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Re: Should Pure Functions Require &
*To*: mathgroup at smc.vnet.net
*Subject*: [mg29781] Re: Should Pure Functions Require &
*From*: "Orestis Vantzos" <atelesforos at hotmail.com>
*Date*: Sun, 8 Jul 2001 20:35:56 -0400 (EDT)
*Organization*: National Technical University of Athens, Greece
*References*: <9i8qaq$r05$1@smc.vnet.net>
*Sender*: owner-wri-mathgroup at wolfram.com
My objection is based on the fact that there is no true "declaring
mechanism" for functions, in the sense that you never really declare what
arguments a function is supposed to handle. True, there is the pattern you
provide with each SetDelayed evaluation, but that is not definite, since a
future SetDelayed could relate to a completely different pattern. To sum up,
Mathematica can never be sure that a certain function expects a true
Function as its n-th argument, and therefore it can not automatically decide
that Select[....,3+#] really means Select[....,3+#&].
Orestis
"Ersek, Ted R" <ErsekTR at navair.navy.mil> wrote in message
news:9i8qaq$r05$1 at smc.vnet.net...
> Earlier I wrote:
> --------------------
> > I stated wondering if all would work well if pure functions didn't
require
> > & at the end. I am thinking it would be great if a future version of
> > Mathematica would make the use of & optional.
> >
> > So for example we could use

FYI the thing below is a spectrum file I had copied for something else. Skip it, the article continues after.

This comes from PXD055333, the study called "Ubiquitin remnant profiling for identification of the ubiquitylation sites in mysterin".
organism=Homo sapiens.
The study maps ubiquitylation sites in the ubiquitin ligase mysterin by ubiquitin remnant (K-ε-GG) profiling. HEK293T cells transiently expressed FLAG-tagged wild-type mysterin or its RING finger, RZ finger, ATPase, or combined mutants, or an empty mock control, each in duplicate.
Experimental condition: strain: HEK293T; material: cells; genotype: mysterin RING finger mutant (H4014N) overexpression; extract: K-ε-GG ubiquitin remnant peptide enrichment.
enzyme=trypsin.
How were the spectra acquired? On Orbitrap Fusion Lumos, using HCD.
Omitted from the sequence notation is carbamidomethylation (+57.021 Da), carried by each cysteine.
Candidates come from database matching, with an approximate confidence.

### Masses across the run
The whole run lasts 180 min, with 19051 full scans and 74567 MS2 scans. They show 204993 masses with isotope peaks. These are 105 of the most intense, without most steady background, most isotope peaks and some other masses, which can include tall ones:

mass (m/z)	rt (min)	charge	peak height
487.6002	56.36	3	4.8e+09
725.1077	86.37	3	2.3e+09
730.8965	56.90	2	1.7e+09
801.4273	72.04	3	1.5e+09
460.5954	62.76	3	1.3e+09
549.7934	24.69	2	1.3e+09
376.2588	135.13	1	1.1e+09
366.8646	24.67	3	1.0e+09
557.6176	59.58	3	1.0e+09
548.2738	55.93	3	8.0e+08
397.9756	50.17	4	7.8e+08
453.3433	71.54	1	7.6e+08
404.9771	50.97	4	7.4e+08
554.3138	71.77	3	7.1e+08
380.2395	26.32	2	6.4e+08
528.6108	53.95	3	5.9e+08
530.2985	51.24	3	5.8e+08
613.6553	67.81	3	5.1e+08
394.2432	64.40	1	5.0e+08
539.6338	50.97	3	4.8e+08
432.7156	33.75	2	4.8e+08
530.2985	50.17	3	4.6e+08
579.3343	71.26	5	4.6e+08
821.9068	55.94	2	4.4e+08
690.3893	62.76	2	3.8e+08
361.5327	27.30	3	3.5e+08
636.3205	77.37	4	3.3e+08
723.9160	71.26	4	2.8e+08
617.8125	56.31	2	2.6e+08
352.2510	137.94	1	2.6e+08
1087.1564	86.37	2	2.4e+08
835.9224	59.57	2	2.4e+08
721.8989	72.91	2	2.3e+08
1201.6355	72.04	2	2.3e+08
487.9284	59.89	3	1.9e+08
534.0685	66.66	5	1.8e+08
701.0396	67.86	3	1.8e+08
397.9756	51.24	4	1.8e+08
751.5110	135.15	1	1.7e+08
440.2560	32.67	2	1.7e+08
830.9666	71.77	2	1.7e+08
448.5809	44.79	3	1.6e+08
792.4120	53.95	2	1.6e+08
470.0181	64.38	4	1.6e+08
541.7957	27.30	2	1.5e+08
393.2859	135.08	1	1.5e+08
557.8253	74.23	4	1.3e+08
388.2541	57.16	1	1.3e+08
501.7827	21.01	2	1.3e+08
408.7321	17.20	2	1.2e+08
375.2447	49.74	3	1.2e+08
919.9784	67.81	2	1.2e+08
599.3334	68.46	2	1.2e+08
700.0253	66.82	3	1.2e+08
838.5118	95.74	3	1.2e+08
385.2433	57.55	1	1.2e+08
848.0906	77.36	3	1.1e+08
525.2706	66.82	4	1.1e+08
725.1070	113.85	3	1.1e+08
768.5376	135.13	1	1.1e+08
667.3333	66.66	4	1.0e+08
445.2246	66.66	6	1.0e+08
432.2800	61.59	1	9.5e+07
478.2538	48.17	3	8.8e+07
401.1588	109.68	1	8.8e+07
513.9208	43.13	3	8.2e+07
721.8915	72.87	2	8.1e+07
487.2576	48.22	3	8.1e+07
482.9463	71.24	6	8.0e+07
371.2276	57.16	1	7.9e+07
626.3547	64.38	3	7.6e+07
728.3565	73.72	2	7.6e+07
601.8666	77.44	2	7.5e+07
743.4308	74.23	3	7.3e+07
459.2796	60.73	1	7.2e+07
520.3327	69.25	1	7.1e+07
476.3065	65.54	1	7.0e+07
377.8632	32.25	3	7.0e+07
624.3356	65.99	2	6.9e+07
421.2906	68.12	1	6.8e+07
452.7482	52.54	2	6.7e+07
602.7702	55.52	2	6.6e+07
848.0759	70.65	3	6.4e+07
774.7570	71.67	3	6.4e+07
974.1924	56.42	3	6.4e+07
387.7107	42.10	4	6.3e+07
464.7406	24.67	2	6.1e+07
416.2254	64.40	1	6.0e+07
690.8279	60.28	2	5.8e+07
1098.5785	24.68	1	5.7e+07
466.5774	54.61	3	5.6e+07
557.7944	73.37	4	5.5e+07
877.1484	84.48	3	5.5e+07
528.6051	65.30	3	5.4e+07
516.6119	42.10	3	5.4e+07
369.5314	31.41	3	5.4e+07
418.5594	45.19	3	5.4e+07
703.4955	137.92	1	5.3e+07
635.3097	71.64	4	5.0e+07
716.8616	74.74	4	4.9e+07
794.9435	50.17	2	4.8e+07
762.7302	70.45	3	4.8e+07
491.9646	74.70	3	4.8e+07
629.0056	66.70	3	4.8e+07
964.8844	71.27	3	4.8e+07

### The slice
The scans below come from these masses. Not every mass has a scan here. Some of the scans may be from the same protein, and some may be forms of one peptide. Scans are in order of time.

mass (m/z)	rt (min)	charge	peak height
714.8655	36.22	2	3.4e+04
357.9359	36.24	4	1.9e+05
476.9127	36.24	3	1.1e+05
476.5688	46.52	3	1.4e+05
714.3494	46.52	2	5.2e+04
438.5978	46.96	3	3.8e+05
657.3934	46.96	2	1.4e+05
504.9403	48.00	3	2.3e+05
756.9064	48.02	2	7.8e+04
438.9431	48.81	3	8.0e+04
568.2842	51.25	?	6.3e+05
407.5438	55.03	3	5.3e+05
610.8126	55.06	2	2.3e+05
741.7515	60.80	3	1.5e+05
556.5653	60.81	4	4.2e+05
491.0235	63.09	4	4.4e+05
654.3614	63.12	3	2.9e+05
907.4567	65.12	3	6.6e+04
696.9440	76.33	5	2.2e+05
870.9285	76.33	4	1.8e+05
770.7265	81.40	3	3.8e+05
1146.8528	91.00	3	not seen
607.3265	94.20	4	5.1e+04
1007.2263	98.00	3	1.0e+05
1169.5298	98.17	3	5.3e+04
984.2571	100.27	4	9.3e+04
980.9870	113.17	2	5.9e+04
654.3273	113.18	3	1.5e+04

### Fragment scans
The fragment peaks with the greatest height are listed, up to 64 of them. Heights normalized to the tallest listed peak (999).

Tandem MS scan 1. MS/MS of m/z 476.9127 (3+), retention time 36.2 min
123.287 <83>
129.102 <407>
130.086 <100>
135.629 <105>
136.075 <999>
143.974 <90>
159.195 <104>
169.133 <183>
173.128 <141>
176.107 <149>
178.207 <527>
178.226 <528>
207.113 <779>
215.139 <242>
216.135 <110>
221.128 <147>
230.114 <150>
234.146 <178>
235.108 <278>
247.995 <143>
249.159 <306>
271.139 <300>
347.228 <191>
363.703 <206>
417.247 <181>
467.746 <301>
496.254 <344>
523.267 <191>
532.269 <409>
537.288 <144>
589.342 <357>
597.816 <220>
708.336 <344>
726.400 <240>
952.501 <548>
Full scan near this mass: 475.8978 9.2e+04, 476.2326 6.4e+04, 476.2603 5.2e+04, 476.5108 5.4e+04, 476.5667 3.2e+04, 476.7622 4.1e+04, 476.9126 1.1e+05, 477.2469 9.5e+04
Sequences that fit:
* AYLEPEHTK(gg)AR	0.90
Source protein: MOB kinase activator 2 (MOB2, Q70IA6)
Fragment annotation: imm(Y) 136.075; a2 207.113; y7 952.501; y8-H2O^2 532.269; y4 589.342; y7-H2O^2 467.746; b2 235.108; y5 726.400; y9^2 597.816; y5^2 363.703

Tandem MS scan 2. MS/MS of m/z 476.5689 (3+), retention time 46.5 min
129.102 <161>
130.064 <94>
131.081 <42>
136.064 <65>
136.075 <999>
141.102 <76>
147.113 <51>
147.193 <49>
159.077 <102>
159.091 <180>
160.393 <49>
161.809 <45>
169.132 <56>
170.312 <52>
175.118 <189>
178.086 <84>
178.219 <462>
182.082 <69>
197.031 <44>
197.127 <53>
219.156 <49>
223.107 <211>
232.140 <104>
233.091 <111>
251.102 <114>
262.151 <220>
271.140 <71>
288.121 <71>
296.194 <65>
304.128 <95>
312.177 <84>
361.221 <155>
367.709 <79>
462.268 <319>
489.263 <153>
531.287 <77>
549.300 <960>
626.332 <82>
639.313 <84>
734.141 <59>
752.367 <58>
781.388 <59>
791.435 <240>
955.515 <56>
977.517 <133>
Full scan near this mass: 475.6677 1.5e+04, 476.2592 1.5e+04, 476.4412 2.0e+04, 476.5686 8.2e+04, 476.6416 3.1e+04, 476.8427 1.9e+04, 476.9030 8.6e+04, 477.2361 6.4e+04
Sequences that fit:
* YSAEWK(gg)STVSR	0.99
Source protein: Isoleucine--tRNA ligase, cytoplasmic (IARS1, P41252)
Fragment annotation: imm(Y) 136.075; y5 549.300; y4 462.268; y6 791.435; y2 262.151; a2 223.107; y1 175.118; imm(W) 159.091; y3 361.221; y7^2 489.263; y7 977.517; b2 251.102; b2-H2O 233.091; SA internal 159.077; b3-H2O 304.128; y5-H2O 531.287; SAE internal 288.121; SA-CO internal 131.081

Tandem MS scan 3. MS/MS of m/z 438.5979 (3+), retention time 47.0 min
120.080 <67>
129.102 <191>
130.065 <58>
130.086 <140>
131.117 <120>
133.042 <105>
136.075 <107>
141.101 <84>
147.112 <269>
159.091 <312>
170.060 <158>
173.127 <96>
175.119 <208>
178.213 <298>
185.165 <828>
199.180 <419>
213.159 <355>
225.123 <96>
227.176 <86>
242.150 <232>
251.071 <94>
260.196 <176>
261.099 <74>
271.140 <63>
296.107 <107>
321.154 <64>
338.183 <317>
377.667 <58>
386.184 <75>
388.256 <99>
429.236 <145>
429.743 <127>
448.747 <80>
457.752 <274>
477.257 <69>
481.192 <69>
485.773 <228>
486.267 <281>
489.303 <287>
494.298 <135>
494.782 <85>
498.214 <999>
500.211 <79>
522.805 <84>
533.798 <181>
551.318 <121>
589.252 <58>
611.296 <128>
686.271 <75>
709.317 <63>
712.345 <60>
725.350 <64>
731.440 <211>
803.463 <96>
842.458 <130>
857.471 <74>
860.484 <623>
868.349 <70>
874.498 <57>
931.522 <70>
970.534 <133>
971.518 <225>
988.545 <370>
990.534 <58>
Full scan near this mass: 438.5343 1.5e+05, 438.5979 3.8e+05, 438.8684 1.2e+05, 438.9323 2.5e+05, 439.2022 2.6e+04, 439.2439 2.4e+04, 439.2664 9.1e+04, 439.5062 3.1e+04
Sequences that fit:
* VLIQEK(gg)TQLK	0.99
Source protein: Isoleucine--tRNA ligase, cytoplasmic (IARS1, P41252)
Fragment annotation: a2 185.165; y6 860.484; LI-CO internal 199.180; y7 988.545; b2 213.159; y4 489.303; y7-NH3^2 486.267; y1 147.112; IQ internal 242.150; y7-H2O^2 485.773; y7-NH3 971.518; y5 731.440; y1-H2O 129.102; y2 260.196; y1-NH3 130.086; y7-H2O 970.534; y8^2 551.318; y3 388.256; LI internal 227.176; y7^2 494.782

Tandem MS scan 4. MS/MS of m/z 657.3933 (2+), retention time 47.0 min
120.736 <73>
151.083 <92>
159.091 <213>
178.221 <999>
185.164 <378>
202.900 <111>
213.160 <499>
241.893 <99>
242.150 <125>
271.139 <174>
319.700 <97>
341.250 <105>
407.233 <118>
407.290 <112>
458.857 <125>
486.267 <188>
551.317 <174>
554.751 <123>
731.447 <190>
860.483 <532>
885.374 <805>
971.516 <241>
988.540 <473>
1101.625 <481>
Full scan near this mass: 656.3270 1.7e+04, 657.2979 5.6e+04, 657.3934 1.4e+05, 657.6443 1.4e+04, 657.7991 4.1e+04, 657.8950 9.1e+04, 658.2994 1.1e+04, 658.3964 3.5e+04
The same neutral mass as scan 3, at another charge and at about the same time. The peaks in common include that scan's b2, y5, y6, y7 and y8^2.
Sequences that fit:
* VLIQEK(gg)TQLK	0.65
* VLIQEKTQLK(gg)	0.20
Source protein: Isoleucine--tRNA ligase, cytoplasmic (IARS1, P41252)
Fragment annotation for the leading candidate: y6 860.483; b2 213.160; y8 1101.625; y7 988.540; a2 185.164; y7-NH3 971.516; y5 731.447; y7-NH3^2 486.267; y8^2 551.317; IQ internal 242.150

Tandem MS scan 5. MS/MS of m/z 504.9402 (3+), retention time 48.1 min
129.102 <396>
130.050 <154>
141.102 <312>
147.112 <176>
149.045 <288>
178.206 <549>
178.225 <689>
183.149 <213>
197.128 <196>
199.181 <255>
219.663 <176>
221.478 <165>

> > Select[data, #!=0]
> > instead of
> > Select[data, #!=0&]
> >
> >
> > and we could use
> > #^2 /@expr
> > instead of
> > #^2& /@expr
> >
> > I would want to have pure functions ending with & optional rather than
> > prohibited for backward compatibility. Wouldn't life be better if we
> > didn't have to use &. Is there a reason why my suggestion would not
work?
> >
> -----------------
> Orestis Vantzos,
> asked whether Select[data, #!=0]
> should do what Select[data, #!=0&] does now,
> or what Select[data, #!0]& does now.
>
> In that case one clearly wants Select[data, #!=0&]
> since the other case is a pure function that always returns an empty
> list.
>
> ----------------
> The way I would like to see it the kernel would put an & at a
> suitable place in the following situations.
> 1 A head has one or more #, #n, ##, or ##n but no &.
> 2 Use of expr/;test, _?test, __?test, ___?test where test has
> " ".
> 3 The right side of Set, or SetDelayed has " ".
> 4 The second argument of Select, MatrixQ, VectorQ has " ".
> 5 An argument of a functional programming construct includes #, #n,
> ##, or ##n but no & and a function is expected in this argument.
>
> Examples of 5
>
> In[1]:= g = {##+1, ##+2};
> Through[ g[{x,y,z}] ]
>
> This would return the same thing as if we had g = {##+1&, ##+2& }
> since Through expects an argument of the form p[func1, func2][x]
>
>
> In[2]:= g= {##+1, ##+2};
> Apply[ g, {x,y,z} ]
>
> This would return the same thing as if we had g= {##+1, ##+2}&
> since Apply expects the first argument to be a function.
>
>
> In[3]:= Clear[g]; Apply[g, {x,y,z}]
>
> Out[3]= g[x,y,z]
>
> In this case (g) has no #, #n, ##, ##n so an (&) would not be
> assumed.
>
>
> I haven't found a case where the "missing" (&) could go "here" or
> "there" and both decisions would be useful. Also I am not aware of a use
for
> #, #n, ##, ##n without an (&).
>
> ------------------
> > Regards,
> > Ted Ersek
> > Download Mathematica tips, tricks from
> > http://www.verbeia.com/mathematica/tips/Tricks.html
> >
>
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